Americans Aren't Thrilled With Trump's Threat Of 'Fire And Fury' Against North Korea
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“North Korea best not make any more threats to the United States,” Trump said Tuesday in a statement to reporters. “They will be met with fire and fury like the world has never seen.” (On Thursday, he followed up by saying that those comments might not have been tough enough).
The poll showed that 48 percent of Americans disapproved of the “fire and fury” statement, with 37 percent approving.
Americans are split on Trump’s handling of issues related to North Korea, with 37 percent approving and 40 percent disapproving. But just 17 percent say he’s making the situation better with his efforts, with 38 percent saying he is making it worse, 14 percent that he’s having little effect, and 31 percent unsure.
The reaction to the “fire and fury” threat is deeply divided along political lines, reflecting the polarization within the U.S. electorate. Eighty-three percent of those who voted for Trump in last year’s election ― but just 11 percent of those who cast ballots for Hillary Clinton ― approve of the president’s remark.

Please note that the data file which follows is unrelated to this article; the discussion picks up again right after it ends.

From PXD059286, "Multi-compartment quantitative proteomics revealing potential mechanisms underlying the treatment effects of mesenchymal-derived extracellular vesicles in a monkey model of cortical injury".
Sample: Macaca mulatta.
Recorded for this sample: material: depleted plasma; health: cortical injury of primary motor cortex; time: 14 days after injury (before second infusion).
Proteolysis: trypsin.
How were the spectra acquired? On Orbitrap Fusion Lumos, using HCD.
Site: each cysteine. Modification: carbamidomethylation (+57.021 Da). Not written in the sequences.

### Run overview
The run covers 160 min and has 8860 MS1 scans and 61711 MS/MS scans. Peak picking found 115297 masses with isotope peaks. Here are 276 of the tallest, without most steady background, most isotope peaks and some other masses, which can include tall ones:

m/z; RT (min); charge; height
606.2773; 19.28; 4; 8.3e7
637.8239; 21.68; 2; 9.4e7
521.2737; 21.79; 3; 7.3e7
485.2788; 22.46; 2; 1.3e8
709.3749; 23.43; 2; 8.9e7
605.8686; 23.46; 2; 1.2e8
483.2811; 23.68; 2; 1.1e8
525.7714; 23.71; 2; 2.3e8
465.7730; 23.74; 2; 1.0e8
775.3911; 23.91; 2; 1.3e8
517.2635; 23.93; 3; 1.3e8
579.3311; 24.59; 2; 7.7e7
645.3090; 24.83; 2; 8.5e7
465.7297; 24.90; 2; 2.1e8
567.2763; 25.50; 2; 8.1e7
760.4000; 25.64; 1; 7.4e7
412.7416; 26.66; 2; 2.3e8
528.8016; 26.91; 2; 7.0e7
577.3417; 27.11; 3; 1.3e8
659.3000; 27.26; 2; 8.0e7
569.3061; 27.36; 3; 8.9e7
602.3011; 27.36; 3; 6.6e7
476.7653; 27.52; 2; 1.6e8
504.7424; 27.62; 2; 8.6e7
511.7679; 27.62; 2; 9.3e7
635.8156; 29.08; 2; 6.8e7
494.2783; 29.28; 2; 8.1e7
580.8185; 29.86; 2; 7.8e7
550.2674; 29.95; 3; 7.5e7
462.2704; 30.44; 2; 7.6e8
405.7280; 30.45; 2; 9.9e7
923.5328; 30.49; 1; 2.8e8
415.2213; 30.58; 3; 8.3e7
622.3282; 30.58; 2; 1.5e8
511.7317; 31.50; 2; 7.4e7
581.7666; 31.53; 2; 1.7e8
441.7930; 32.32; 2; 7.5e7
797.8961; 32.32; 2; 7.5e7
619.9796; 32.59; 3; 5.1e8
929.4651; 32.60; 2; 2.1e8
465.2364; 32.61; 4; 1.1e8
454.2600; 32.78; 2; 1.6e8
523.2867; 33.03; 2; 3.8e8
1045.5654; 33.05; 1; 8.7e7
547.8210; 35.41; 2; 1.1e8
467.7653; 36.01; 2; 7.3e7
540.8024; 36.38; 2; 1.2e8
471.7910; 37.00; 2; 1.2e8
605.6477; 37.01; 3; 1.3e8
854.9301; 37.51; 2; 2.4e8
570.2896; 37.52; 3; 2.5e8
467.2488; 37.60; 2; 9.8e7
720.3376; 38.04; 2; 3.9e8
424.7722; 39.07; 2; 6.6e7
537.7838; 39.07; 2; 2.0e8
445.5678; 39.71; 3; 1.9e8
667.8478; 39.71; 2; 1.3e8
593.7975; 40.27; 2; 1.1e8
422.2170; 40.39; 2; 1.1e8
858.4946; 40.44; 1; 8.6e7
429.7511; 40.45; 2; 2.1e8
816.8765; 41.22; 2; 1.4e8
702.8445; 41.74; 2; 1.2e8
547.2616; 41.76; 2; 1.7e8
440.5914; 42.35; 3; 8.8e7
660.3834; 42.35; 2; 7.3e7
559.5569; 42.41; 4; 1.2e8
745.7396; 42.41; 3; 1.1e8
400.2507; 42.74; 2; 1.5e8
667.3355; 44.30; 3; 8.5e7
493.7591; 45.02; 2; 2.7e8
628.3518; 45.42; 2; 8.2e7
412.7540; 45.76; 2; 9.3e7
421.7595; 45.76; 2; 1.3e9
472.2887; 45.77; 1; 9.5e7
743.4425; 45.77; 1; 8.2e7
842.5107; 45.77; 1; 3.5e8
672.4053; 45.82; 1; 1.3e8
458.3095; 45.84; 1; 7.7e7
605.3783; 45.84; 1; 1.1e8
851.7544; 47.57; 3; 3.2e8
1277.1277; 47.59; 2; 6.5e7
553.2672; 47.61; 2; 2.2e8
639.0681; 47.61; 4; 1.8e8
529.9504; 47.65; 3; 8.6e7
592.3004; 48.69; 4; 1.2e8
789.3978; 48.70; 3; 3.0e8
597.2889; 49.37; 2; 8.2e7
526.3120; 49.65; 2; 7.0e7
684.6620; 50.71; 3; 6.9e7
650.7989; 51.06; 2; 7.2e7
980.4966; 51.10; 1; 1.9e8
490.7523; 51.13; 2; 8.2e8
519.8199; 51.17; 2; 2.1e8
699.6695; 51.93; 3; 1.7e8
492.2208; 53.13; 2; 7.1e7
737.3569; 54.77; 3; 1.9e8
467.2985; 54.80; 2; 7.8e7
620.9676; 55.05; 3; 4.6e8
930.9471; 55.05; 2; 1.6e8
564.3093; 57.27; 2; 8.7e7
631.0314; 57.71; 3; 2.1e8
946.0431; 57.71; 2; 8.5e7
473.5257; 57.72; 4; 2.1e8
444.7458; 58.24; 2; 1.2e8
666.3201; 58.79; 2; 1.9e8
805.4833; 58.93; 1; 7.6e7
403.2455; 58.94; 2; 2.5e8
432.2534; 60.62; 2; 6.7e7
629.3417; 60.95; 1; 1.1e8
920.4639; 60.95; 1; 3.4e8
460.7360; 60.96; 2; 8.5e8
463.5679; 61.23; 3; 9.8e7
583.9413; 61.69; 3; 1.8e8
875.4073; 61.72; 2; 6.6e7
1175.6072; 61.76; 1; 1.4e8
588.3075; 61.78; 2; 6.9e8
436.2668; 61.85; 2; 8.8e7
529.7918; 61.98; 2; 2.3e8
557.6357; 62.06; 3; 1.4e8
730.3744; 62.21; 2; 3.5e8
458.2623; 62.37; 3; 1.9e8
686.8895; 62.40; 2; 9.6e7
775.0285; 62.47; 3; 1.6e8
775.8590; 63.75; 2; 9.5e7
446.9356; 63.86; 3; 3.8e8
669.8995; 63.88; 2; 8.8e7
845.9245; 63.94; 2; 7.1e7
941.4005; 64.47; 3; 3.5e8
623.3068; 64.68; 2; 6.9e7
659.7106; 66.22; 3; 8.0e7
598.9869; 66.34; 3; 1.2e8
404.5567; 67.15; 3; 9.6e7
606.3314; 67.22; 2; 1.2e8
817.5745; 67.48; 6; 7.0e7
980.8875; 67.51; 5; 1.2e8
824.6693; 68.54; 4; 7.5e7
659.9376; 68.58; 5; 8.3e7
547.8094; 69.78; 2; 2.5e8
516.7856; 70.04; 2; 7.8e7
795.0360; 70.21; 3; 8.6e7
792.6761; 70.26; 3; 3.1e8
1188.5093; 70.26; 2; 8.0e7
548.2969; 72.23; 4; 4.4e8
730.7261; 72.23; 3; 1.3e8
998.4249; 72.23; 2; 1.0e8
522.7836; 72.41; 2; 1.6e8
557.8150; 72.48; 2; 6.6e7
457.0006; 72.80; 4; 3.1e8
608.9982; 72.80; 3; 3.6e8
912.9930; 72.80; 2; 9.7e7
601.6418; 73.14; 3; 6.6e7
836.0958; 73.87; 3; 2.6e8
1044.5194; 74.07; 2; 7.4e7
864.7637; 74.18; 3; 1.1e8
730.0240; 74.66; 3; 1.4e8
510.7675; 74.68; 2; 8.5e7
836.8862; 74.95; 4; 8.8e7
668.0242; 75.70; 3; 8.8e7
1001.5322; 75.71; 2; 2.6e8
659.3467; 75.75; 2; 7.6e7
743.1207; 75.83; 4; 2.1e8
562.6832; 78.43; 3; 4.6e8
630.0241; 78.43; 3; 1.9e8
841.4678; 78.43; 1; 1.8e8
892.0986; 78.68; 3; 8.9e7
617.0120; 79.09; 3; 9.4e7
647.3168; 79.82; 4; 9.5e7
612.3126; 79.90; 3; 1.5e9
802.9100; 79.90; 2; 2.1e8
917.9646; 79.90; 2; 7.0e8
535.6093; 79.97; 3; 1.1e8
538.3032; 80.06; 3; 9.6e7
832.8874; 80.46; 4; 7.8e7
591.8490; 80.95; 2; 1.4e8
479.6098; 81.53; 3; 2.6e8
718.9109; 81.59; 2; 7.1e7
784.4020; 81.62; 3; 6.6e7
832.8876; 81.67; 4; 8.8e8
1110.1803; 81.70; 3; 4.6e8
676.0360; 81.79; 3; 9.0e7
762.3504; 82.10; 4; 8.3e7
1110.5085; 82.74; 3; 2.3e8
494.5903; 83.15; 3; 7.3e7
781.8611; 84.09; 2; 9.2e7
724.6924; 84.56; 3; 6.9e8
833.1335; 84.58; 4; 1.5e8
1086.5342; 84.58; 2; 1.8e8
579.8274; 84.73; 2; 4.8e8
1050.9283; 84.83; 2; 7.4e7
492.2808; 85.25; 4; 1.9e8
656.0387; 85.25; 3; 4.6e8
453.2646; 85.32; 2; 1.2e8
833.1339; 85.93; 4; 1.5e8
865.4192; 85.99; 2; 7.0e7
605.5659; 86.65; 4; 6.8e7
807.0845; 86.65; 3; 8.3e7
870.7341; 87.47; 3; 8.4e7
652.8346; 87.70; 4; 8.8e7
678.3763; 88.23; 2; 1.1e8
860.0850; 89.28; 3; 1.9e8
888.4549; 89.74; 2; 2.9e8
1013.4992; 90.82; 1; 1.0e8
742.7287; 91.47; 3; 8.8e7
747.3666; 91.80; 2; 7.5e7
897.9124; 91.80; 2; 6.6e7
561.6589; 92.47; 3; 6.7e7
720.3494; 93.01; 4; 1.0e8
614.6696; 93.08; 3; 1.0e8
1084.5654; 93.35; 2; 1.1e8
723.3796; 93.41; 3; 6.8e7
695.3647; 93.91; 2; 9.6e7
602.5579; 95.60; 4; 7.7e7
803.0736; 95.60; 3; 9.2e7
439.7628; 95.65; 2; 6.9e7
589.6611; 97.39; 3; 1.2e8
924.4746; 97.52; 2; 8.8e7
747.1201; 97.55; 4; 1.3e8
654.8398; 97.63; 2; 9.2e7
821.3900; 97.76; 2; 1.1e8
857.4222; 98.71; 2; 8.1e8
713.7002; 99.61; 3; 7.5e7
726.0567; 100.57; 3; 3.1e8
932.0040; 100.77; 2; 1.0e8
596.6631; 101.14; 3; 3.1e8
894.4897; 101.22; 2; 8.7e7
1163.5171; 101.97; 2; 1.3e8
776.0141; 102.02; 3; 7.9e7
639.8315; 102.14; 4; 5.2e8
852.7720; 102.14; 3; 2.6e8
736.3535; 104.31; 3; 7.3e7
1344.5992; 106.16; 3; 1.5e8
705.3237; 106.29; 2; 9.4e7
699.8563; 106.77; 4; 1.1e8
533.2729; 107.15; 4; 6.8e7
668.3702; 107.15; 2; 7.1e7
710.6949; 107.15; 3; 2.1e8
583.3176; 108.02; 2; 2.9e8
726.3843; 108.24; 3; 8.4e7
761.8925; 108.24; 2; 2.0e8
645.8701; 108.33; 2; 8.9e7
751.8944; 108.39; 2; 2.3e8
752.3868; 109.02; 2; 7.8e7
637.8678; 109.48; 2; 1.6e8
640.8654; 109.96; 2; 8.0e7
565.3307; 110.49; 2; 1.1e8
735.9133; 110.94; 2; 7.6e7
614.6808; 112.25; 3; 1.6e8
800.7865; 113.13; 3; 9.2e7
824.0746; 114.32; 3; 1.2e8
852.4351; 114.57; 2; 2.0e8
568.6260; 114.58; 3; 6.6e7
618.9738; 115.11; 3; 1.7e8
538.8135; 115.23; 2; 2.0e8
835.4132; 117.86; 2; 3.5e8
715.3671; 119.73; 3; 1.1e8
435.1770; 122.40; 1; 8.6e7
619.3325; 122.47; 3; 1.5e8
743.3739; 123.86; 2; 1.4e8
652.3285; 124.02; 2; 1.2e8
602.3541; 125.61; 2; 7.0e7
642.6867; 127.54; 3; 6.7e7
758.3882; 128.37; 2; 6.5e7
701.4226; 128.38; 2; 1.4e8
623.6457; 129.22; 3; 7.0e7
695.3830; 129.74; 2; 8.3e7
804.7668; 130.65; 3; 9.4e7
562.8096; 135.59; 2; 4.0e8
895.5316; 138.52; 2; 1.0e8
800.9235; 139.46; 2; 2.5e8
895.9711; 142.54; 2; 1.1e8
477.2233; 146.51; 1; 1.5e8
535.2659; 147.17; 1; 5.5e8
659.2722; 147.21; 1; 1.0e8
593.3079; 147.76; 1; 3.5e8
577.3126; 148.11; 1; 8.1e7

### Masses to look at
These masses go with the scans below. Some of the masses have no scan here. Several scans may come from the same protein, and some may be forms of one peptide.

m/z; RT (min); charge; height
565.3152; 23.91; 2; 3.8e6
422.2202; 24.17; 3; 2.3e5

The majority of Americans, 63 percent, consider North Korea an enemy of the U.S. And more than three-quarters say the nation poses at least a somewhat serious threat to the U.S., with 46 percent of these respondents viewing it as a very serious threat. Trump voters, by 21 percentage points, are likelier than Clinton voters to consider North Korea a very serious threat.
Other recent polling has also found Americans worried about both North Korea and Trump’s ability to handle the threats posed by the country.
A CBS poll conducted before Trump’s recent comments found that 61 percent of Americans were uneasy about Trump’s ability to handle the challenge presented by North Korea’s nuclear program, and that only about a quarter were confident the situation would be resolved.
A CNN survey, also taken prior to Trump’s “fire and fury” statement, found that a record 62 percent of Americans considered North Korea a very serious threat, up 14 points since March.
Use the widget below to further explore the results of the HuffPost/YouGov survey, using the menu at the top to select survey questions and the buttons at the bottom to filter the data by subgroups:The HuffPost/YouGov poll consisted of 1,000 completed interviews conducted Aug. 9 among U.S. adults, using a sample selected from YouGov’s opt-in online panel to match the demographics and other characteristics of the adult U.S. population.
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